Whilst cinephiles of the past have been treated time and time again with the likes of zombie-horror-comedies such as From Dusk Till Dawn, Shaun of the Dead and Planet Terror, Director Reuben Fleischer’s Zombieland is THE horror-comedy for the Juno Generation. As inspired by Shaun of the Dead, Zombieland does not disappoint in its portrayal of likable characters thrown into apocalyptic settings and scenarios that seem them as prey. But just as quickly as Simon Pegg and gang have owned the zombie-cult arena, Fleischer arrives to yell loud and clear that the Americans are back, armed with every kind of filmmaking ammunition a blockbuster at this time of year needs. It’s really fun to unwind to the comedy of Zombieland; as the undead horrifically feast their way about day to day life , it’s up to our heroes to do some serious Zombie killing. Songs from Metallica through to Metric diversify the score and add indie credibility.
Woody Harrelson (No Country For Old Men, 2012) plays the gun slinging, country loving Tallahassee, alongside his bumbling co-star narrator, Columbus. Jesse Eisenberg (Adventureland, The Squid and the Whale) as the American-apparel hoodie wearing Columbus is sweet and nervous. Correlations between his character anything played by indie favourite Michael Cera are undeniable. In fact, it often feels like the filmmakers initially had Cera in mind for the part, but had to settle with Eisenberg.
The immediate differences between our macho-hero and the geek ensure drama at every turn; Tallahassee is a lone rider with no place in mind, only Zombie killing, and Columbus is desperate to reunite with the family he never really felt a part of, get to meet a girl who doesn’t want to eat him and survive to live happily ever after. Things really get sticky while the pair are out twinkle hunting, and when their search yields none of the deep-fried cream treats that Americans love, a plot twist throws them into collision with a pair of gorgeous sisters, or for our heroes – a couple of damsels in distress. One of the highlights of this film is the portrayal of these sisters. Their personalities are not restricted as only the sidekicks and they dominate the heroes effectively without becoming femme fatales. Wichita is played by Emma Stone and the elder of the two, whilst twelve year old Little Rock is My Sister’s Keeper and Little Miss Sunshine star Abigail Breslin, who’s ability to shift between devastated and hilarious within seconds is the stuff of acting legend – and she’s only thirteen years old.
While we have recently been subjected to various screen dominating creatures like Edward Cullen – designed solely to seduce us into a fearful obsession, or something dreamy like that – the zombies of Zombieland positively demand our attention with their putrid physiques, deathly groans, complete lack of intelligence and ingenuity only for devouring other humans. The transitions people make from human to zombie are quick, catching out other unsuspecting humans. This sparks entertaining scenarios of genuine comedic gold, and demonstrate rules that Columbus must adhere to in order to survive. A poor fat bastard is run down by fitter zombies, a guy gets mauled while on the crapper, a mother stuck with car pool duty for a bunch of five-year-old zombie girls – these instances of death for the subjected humans become instances of education for our navigating narrator, and a ton of laughs for us in the audience. Titles appear indicating which number rule we have reached and what it is called – interesting, despite becoming clumsy, chunky blocks of text that dominate the frame at important moments.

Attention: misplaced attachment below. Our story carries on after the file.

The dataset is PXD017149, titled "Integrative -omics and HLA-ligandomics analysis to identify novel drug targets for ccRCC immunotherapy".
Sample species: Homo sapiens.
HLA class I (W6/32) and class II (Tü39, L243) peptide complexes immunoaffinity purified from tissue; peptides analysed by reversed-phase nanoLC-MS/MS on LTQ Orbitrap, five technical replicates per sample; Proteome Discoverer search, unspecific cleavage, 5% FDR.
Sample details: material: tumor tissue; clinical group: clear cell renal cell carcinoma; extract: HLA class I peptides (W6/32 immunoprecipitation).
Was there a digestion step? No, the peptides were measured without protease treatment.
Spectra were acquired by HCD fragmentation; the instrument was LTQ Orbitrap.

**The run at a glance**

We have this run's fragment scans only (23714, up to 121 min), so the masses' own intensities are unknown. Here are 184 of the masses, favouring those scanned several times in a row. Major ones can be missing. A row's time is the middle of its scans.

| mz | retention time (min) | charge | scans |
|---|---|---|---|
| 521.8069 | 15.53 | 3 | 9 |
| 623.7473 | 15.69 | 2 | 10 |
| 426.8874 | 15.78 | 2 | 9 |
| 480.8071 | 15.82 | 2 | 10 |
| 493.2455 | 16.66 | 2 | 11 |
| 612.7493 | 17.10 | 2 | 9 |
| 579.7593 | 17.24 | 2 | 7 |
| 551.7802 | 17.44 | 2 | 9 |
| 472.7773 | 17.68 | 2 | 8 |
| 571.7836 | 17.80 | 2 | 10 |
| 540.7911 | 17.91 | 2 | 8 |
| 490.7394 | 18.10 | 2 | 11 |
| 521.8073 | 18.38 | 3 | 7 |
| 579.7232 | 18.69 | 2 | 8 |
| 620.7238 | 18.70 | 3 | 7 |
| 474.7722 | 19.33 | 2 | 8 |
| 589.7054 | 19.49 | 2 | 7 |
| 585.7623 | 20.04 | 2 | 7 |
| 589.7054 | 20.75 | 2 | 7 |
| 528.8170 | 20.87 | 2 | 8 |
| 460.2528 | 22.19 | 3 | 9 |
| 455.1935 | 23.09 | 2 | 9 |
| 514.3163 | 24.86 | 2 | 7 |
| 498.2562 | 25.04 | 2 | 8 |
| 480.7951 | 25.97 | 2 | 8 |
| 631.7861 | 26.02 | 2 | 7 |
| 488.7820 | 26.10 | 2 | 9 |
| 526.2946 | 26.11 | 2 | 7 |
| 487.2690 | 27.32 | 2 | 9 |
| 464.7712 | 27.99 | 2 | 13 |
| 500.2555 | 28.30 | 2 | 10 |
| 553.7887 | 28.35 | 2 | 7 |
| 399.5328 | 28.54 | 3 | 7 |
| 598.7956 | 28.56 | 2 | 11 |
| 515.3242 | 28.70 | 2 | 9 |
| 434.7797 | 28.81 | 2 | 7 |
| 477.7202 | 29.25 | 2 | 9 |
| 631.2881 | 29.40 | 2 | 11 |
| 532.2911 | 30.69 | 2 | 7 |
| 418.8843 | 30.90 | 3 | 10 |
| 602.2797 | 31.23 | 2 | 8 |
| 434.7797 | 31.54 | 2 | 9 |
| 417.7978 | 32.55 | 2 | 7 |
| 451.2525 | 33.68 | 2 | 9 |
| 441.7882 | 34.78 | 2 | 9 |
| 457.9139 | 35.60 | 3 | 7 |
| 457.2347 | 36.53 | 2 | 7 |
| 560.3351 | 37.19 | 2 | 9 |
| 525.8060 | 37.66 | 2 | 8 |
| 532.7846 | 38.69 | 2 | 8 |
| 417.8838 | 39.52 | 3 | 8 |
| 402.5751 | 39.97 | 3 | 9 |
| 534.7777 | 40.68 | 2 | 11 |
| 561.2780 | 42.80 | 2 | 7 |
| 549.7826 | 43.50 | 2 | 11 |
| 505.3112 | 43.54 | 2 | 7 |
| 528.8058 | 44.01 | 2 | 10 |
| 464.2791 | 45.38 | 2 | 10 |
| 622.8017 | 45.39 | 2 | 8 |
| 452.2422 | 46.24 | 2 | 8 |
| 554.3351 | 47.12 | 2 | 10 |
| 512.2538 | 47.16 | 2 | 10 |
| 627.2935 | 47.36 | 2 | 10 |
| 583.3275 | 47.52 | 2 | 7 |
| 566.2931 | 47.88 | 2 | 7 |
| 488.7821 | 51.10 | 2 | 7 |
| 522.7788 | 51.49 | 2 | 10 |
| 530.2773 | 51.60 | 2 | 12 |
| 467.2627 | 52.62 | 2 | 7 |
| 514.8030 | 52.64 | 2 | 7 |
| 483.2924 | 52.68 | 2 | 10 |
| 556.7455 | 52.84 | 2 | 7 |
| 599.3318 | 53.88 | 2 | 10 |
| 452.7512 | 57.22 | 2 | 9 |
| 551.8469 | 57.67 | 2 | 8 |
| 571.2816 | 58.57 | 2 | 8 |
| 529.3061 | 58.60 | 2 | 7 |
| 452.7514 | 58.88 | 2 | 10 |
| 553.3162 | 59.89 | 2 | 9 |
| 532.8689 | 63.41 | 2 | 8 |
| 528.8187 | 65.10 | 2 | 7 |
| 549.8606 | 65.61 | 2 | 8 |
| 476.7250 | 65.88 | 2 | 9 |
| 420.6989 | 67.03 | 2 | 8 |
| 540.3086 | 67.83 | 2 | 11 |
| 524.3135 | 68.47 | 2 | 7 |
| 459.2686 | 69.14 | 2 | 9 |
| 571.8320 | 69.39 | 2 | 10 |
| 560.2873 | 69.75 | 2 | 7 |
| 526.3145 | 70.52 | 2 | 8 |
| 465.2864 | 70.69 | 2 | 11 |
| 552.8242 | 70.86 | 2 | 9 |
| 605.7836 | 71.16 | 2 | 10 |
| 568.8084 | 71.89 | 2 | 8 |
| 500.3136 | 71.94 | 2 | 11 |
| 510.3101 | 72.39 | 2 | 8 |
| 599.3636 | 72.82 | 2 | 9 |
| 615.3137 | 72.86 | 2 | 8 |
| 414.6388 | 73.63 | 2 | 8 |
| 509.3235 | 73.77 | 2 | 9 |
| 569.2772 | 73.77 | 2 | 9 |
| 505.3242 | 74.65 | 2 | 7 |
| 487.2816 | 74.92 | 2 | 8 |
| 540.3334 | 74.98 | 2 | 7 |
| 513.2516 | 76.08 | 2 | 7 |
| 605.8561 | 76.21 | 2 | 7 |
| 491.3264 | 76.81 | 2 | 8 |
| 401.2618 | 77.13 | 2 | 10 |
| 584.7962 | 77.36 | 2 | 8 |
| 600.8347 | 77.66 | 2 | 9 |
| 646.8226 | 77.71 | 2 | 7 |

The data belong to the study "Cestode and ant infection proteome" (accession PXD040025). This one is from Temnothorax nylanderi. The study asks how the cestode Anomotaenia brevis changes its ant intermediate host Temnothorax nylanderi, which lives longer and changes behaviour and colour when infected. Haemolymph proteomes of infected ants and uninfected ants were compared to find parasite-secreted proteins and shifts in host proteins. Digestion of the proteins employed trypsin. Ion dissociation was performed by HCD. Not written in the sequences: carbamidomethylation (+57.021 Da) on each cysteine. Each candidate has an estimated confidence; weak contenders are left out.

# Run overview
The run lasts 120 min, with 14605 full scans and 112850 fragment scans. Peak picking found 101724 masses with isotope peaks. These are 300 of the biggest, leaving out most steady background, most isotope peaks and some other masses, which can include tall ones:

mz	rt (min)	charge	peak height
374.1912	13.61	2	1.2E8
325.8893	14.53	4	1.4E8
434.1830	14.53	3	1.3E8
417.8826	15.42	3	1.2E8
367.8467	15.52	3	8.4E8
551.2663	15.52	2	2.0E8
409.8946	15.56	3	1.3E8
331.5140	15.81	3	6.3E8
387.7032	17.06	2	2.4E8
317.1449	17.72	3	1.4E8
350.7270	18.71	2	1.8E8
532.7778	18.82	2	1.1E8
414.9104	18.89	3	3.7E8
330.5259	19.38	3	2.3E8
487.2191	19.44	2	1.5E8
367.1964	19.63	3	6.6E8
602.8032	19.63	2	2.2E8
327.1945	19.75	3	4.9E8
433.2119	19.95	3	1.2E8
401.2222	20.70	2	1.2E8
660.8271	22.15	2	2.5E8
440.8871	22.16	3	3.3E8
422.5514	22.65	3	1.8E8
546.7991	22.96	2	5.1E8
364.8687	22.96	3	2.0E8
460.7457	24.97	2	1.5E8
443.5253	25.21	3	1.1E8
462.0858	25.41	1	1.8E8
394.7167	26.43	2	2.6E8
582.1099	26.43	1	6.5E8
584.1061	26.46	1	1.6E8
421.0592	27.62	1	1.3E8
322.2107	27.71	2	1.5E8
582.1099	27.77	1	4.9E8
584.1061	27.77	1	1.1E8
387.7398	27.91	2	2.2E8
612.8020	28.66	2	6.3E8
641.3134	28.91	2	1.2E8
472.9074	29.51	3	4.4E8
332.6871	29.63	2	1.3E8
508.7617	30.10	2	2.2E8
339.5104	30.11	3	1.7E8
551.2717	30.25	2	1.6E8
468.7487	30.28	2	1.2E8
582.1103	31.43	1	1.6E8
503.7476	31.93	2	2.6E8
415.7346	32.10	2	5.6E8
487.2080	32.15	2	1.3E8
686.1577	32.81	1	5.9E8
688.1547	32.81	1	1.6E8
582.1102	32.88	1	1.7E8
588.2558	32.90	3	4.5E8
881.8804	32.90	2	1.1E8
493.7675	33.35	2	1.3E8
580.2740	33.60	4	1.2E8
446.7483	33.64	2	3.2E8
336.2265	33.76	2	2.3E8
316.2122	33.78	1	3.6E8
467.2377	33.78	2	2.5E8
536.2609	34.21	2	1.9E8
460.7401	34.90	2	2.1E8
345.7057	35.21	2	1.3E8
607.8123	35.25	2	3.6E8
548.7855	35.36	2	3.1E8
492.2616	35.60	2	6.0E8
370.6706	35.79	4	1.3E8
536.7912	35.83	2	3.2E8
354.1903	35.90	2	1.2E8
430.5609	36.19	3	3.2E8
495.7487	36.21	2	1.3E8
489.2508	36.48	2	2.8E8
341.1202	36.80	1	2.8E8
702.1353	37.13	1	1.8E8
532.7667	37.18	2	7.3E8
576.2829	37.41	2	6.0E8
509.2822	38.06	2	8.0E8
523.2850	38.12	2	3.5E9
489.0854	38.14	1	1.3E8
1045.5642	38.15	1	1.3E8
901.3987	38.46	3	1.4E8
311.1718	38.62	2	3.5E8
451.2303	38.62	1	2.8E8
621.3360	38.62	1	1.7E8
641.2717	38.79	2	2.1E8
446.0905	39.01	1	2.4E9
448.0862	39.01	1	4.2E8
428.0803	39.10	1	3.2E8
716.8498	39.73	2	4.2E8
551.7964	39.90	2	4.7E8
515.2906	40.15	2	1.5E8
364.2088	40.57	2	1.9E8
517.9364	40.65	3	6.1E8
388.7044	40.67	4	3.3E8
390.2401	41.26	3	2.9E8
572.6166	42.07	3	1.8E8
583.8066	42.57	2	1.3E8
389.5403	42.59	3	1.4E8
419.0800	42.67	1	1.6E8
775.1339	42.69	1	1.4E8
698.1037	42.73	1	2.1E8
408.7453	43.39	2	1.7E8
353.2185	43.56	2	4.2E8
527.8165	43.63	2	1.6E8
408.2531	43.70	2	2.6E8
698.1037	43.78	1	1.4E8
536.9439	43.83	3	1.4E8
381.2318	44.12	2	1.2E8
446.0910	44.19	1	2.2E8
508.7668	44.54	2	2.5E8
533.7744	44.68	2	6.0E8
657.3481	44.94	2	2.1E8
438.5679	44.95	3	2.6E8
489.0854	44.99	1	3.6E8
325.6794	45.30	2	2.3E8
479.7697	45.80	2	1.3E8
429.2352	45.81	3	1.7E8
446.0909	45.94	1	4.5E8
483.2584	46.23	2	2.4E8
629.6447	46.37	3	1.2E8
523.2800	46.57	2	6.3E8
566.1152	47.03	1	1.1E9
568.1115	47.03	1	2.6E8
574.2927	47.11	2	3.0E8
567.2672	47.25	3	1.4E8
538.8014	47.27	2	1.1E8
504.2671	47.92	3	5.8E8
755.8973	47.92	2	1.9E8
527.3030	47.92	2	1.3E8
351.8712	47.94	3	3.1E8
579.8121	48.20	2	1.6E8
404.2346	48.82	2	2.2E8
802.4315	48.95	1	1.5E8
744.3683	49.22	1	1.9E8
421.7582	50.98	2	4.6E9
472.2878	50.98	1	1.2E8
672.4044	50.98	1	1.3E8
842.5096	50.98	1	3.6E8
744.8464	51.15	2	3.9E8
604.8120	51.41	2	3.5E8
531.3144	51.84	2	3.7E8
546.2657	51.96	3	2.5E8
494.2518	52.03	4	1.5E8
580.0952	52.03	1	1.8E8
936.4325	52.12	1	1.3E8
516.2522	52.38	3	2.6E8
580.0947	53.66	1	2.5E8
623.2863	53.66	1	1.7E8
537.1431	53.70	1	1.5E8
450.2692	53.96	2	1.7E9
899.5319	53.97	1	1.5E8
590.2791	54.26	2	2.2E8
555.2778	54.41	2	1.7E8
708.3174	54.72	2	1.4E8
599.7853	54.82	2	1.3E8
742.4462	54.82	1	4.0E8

As the guys verse the sisters and cat-and-mouse themselves between ownership of anything of value left in the destroyed world – hummers, Cadilacs and a shit load of guns are popular bargaining tools – they realise they must band together to make their way to California, and ultimately into the mansion of legendary actor Bill Murray – who plays himself fantastically. But watch it for yourself to see just how well this film finishes, finding resolution in a simple and content place, without ruin of running for too long or to little.
Well fleshed out characters, heaps of action, funny situations and snappy one liners make this film a success. The eighty-eight minute film was well written by screenwriters Rhett Reese and Paul Wernick, and uncredited re-writes from screenwriting master William Goldman ensure Zombieland hits its mark at every turn. Critics could easily tear Zombieland to shreds – but in consideration of the light hearted spirit, the audacious learnings on finding yourself and your true family and the awesome zombie kills, Zombieland is fast looking like one of the unmissable popcorn movies of ‘09.
A great laugh with heartfelt musings on the end of civilization and on life as prey. Well worth it just for the gazillion funny references to other films scattered throughout.